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Look like Rita is wreaking another havoc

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Look like Rita is wreaking another havoc

Postby Infineon » Fri, 23 Sep 2005 6:46 pm

Look like Rita is wreaking another havoc..God save them!! :( ... r=homepage


Published: September 23, 2005

HOUSTON, Sept. 22 - Heeding days of dire warnings about Hurricane Rita, as many as 2.5 million people jammed evacuation routes on Thursday, creating colossal 100-mile-long traffic jams that left many people stranded and out of gas as the huge storm bore down on the Texas coast.
Acknowledging that "being on the highway is a deathtrap," Mayor Bill White asked for military help in rushing scarce fuel to stranded drivers.

The unending lines of vehicles heading out of Houston were only one indication of how seriously people along the Gulf Coast regarded the threat of Hurricane Rita.

Hurricane Rita
As the storm nears possible landfall early Saturday, officials are warning of the potential for widespread damage.

Marko Georgiev for The New York Times
In Houston, Eugene English, foreground, and his nephew Bobby English were going nowhere after their car broke down on I-10.

Mr. White and the top official in Harris County, Judge Robert Eckels, admitted that their plans had not anticipated the volume of traffic. They maintained that they had not urged such a widespread evacuation, although only a day earlier they invoked the specter of Hurricane Katrina, and told residents that the "time for waiting was over."

Officials also made matters worse for themselves by announcing at one point that they would use inbound lanes on one highway to ease the outbound crush, only to abort the plan later, saying it was impractical.
The unending lines of vehicles heading out of Houston were only one indication of how seriously people along the Gulf Coast regarded the threat of Hurricane Rita, particularly after the devastation and death caused less than a month ago by Hurricane Katrina.

As the day progressed the storm weakened slightly, from Category 5 to Category 4 status, as the maximum wind speed fell from 175 miles per hour to about 140. The hurricane also shifted course toward the north, with landfall expected early Saturday between Galveston and Port Arthur, Tex. The shift offered a glimmer of hope to the panicked Houston area but threatened further flooding in New Orleans and other areas devastated by Hurricane Katrina.

But officials warned that the storm still had the potential to cause widespread damage to Houston, and after witnessing what happened in New Orleans, few people here were willing to take their chances.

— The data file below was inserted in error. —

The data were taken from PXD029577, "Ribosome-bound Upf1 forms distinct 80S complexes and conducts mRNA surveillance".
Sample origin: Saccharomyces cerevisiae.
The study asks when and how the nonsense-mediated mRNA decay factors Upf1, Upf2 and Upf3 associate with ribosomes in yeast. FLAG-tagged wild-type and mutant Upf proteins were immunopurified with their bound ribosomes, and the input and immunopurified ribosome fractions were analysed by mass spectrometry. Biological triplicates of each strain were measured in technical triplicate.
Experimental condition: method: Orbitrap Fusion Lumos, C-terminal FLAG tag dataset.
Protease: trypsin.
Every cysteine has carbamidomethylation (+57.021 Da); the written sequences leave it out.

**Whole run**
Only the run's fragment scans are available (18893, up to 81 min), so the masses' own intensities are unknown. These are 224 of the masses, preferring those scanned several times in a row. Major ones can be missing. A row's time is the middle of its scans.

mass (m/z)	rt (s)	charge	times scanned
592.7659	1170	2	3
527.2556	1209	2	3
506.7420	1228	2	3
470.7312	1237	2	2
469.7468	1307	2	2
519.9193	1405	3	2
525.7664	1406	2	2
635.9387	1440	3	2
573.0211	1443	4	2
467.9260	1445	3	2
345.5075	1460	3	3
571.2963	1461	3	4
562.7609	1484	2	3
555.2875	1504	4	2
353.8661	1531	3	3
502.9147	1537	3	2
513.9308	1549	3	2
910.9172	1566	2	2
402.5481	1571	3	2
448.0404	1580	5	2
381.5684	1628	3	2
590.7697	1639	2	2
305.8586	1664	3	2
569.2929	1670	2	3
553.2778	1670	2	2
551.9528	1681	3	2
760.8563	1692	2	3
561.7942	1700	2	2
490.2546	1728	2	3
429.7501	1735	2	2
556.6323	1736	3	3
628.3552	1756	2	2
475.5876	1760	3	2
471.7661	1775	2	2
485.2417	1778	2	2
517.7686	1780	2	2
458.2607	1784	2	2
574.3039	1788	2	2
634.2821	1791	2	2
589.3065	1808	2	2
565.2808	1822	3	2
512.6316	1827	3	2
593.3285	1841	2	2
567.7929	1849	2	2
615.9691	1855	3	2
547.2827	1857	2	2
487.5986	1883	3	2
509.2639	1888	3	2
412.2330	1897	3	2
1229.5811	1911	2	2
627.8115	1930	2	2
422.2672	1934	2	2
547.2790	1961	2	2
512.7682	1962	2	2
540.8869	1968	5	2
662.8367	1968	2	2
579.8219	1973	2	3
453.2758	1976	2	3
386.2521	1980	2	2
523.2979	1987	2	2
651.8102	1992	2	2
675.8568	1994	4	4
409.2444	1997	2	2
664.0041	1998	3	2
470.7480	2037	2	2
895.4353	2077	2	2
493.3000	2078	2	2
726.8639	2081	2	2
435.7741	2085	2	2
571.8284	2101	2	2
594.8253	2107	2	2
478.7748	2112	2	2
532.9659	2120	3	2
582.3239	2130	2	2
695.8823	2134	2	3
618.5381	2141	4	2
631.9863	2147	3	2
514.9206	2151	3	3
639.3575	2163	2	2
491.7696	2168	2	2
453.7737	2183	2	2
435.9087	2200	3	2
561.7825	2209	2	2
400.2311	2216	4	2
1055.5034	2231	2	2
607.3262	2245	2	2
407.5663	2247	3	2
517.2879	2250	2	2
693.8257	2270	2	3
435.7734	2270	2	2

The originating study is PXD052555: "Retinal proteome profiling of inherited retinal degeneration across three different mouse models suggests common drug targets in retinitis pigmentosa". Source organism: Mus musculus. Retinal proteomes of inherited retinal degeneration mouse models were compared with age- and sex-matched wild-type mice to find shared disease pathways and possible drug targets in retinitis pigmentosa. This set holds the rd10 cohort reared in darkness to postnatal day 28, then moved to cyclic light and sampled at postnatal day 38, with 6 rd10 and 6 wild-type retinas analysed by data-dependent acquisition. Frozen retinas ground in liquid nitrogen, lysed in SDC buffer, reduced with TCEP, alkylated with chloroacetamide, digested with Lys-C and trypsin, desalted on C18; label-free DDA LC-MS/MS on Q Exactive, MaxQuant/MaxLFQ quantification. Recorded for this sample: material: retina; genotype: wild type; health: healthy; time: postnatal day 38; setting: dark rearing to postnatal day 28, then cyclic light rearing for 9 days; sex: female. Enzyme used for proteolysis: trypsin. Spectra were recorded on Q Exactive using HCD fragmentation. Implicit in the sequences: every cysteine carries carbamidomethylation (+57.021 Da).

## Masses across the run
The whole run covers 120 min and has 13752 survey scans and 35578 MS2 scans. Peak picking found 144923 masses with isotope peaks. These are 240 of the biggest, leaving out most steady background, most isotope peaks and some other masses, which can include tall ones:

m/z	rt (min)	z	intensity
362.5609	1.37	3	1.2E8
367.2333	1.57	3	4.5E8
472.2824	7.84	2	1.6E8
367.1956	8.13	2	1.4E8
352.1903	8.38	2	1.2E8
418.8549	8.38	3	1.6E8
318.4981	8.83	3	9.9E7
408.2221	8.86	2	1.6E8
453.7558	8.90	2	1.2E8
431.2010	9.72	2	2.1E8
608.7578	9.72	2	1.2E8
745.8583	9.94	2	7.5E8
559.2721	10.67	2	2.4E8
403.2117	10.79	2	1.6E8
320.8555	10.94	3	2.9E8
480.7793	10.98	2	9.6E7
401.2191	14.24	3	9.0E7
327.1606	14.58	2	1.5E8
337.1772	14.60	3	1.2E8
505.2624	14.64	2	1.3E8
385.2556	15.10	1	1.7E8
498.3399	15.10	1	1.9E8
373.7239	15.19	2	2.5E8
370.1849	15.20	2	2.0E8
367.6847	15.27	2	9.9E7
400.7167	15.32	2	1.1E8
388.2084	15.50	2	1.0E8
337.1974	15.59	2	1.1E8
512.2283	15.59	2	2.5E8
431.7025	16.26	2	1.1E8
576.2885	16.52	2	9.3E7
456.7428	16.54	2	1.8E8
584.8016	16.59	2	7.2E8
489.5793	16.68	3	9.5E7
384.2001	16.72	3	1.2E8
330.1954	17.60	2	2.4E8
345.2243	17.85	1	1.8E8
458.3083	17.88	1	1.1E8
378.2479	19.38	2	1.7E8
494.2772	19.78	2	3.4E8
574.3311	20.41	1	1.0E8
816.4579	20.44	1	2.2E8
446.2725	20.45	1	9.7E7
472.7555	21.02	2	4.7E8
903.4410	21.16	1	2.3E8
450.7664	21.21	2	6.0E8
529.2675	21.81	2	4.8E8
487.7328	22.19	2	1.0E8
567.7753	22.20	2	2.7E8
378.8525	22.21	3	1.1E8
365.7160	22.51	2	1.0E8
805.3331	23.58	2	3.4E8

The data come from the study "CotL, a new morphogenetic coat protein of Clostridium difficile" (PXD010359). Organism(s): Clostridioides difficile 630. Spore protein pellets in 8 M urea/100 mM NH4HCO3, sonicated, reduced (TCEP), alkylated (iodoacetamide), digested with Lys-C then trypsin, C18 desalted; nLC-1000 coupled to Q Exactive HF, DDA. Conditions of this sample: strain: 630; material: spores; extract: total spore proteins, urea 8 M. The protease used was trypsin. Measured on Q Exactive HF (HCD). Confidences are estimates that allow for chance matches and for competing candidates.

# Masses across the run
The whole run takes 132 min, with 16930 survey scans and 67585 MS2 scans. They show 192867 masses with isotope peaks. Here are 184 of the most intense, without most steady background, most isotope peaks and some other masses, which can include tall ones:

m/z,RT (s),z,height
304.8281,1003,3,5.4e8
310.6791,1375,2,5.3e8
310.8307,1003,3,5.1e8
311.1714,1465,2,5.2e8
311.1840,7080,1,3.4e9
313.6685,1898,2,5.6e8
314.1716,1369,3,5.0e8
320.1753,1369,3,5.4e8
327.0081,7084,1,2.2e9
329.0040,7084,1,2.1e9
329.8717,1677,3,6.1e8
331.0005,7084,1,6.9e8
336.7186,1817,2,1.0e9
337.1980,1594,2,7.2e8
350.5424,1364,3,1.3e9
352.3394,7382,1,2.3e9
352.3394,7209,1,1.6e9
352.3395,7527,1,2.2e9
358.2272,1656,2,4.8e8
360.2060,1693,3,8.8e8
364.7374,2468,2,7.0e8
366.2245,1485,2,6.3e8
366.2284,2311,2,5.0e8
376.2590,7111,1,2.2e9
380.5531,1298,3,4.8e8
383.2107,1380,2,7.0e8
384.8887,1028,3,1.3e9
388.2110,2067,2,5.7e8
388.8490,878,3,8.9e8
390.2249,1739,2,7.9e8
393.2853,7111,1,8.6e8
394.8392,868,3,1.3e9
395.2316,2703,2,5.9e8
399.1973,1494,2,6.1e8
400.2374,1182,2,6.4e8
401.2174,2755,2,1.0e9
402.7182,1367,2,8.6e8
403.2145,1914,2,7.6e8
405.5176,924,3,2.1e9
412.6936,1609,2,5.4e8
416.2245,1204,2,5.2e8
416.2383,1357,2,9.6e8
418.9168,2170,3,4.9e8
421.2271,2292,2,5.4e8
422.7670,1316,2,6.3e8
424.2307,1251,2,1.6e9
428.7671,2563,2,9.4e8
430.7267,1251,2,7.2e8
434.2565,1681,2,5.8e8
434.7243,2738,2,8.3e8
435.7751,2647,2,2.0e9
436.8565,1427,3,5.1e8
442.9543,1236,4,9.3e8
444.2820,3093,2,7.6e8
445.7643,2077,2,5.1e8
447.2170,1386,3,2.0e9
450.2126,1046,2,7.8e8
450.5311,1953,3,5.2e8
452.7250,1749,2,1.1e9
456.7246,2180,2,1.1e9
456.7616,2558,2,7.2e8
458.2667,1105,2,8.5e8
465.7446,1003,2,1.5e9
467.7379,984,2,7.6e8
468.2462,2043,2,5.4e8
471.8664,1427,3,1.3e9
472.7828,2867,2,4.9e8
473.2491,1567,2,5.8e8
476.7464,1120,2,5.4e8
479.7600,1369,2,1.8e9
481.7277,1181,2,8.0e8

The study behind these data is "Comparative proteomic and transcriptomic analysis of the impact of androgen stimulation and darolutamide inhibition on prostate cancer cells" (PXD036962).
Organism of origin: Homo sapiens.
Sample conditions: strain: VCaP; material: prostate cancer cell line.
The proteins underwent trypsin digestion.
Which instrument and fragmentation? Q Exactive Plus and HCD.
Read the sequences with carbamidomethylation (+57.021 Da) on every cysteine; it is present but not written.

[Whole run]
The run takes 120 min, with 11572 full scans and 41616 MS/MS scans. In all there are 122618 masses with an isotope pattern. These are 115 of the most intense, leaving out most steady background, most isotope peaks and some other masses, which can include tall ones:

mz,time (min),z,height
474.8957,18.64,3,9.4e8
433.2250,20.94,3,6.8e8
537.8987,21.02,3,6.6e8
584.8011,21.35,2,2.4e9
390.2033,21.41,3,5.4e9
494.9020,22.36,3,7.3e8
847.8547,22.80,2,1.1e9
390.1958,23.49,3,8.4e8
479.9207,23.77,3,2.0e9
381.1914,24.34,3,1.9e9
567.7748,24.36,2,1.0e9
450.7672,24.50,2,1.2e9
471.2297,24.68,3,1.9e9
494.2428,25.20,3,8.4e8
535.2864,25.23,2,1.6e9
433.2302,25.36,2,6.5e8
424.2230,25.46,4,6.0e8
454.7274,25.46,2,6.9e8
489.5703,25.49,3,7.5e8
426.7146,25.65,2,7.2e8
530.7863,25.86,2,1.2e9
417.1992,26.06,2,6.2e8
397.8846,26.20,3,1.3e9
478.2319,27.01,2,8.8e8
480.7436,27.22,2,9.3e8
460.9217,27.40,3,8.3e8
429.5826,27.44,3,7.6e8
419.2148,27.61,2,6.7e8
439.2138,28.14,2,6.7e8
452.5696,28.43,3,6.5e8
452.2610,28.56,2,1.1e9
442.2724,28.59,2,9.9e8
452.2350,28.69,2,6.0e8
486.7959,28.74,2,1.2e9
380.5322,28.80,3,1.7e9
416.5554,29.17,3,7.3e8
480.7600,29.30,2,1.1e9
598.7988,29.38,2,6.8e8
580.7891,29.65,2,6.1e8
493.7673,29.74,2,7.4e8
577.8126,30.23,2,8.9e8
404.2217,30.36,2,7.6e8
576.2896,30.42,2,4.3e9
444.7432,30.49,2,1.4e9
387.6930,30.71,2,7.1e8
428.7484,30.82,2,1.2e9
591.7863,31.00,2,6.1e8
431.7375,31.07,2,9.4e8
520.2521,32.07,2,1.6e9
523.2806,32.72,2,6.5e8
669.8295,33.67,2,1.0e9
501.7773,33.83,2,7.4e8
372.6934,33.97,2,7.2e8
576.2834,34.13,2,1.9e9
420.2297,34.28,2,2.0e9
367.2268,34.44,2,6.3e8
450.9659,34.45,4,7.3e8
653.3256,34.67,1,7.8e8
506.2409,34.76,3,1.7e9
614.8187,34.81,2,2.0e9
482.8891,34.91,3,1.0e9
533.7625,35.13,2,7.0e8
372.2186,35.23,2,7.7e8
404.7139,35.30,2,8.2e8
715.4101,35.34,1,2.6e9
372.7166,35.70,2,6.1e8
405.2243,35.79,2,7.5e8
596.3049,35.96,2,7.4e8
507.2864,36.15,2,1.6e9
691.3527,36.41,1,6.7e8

In Baton Rouge, La., Gov. Kathleen Babineaux Blanco called for the evacuation of a nearly half a million people in the southwest portion of her state.

"Head north, head north," she said. "You cannot go east, you cannot go west, head north. If you know the local roads that go north, take those."
Noting the difficulty medical examiners have had in identifying the dead from Hurricane Katrina, Ms. Blanco offered morbid advice to those who refuse to evacuate. "Perhaps they should write their Social Security numbers on their arms in indelible ink," she said.

The Houston area's two major air gateways, Hobby Airport and Bush Intercontinental, suffered major delays when more than 150 screeners from the Transportation Security Administration, facing their own evacuation concerns, did not show up for work. The agency later rushed in replacements, a spokeswoman said, but passengers, already burdening the system with extra luggage for their trips to safety, waited for hours to go through security.

After crawling only 10 or 20 miles in nine hours, some drivers turned around to take their chances at home rather than risk being caught in the open when the hurricane struck.

Starting Wednesday night and throughout Thursday, the major evacuation routes, Interstate 45 north to Dallas, I-10 West to San Antonio, Route 290 to College Station and Austin, and 59 to Lufkin grew into hundred-mile-long parking lots. Drivers heeding the call to evacuate Galveston island and other low-lying areas took 4 and 5 hours to cover the 50 miles to Houston. And there the long crawl north began in earnest.

The delays were long enough for one ice cream seller on I-45 to do a brisk business on the highway, as drivers left their stopped cars to buy refreshments. Cars overheated and broke down and others ran out of gas, worsening the crush.

"The question is how many people will be gravely ill and die sitting on the side of the freeway," said State Representative Garnet Coleman, Democrat of Houston. "Dying not from the storm, but from the evacuation."

Mr. Coleman's family had tried to leave the city Thursday at his urging - he is traveling on the West Coast - but they gave up after 12 hours of stalled traffic, without even passing the city's outer ring highway.

"If you can't move outside the city of Houston in 12 hours, then nobody else is getting out," Mr. Coleman said. "This is it. Because even if you tried to leave now, you would not move fast enough to get out of harm's way in advance of the storm."

The situation raised serious worries about how the city would handle something like a terrorist attack, he said.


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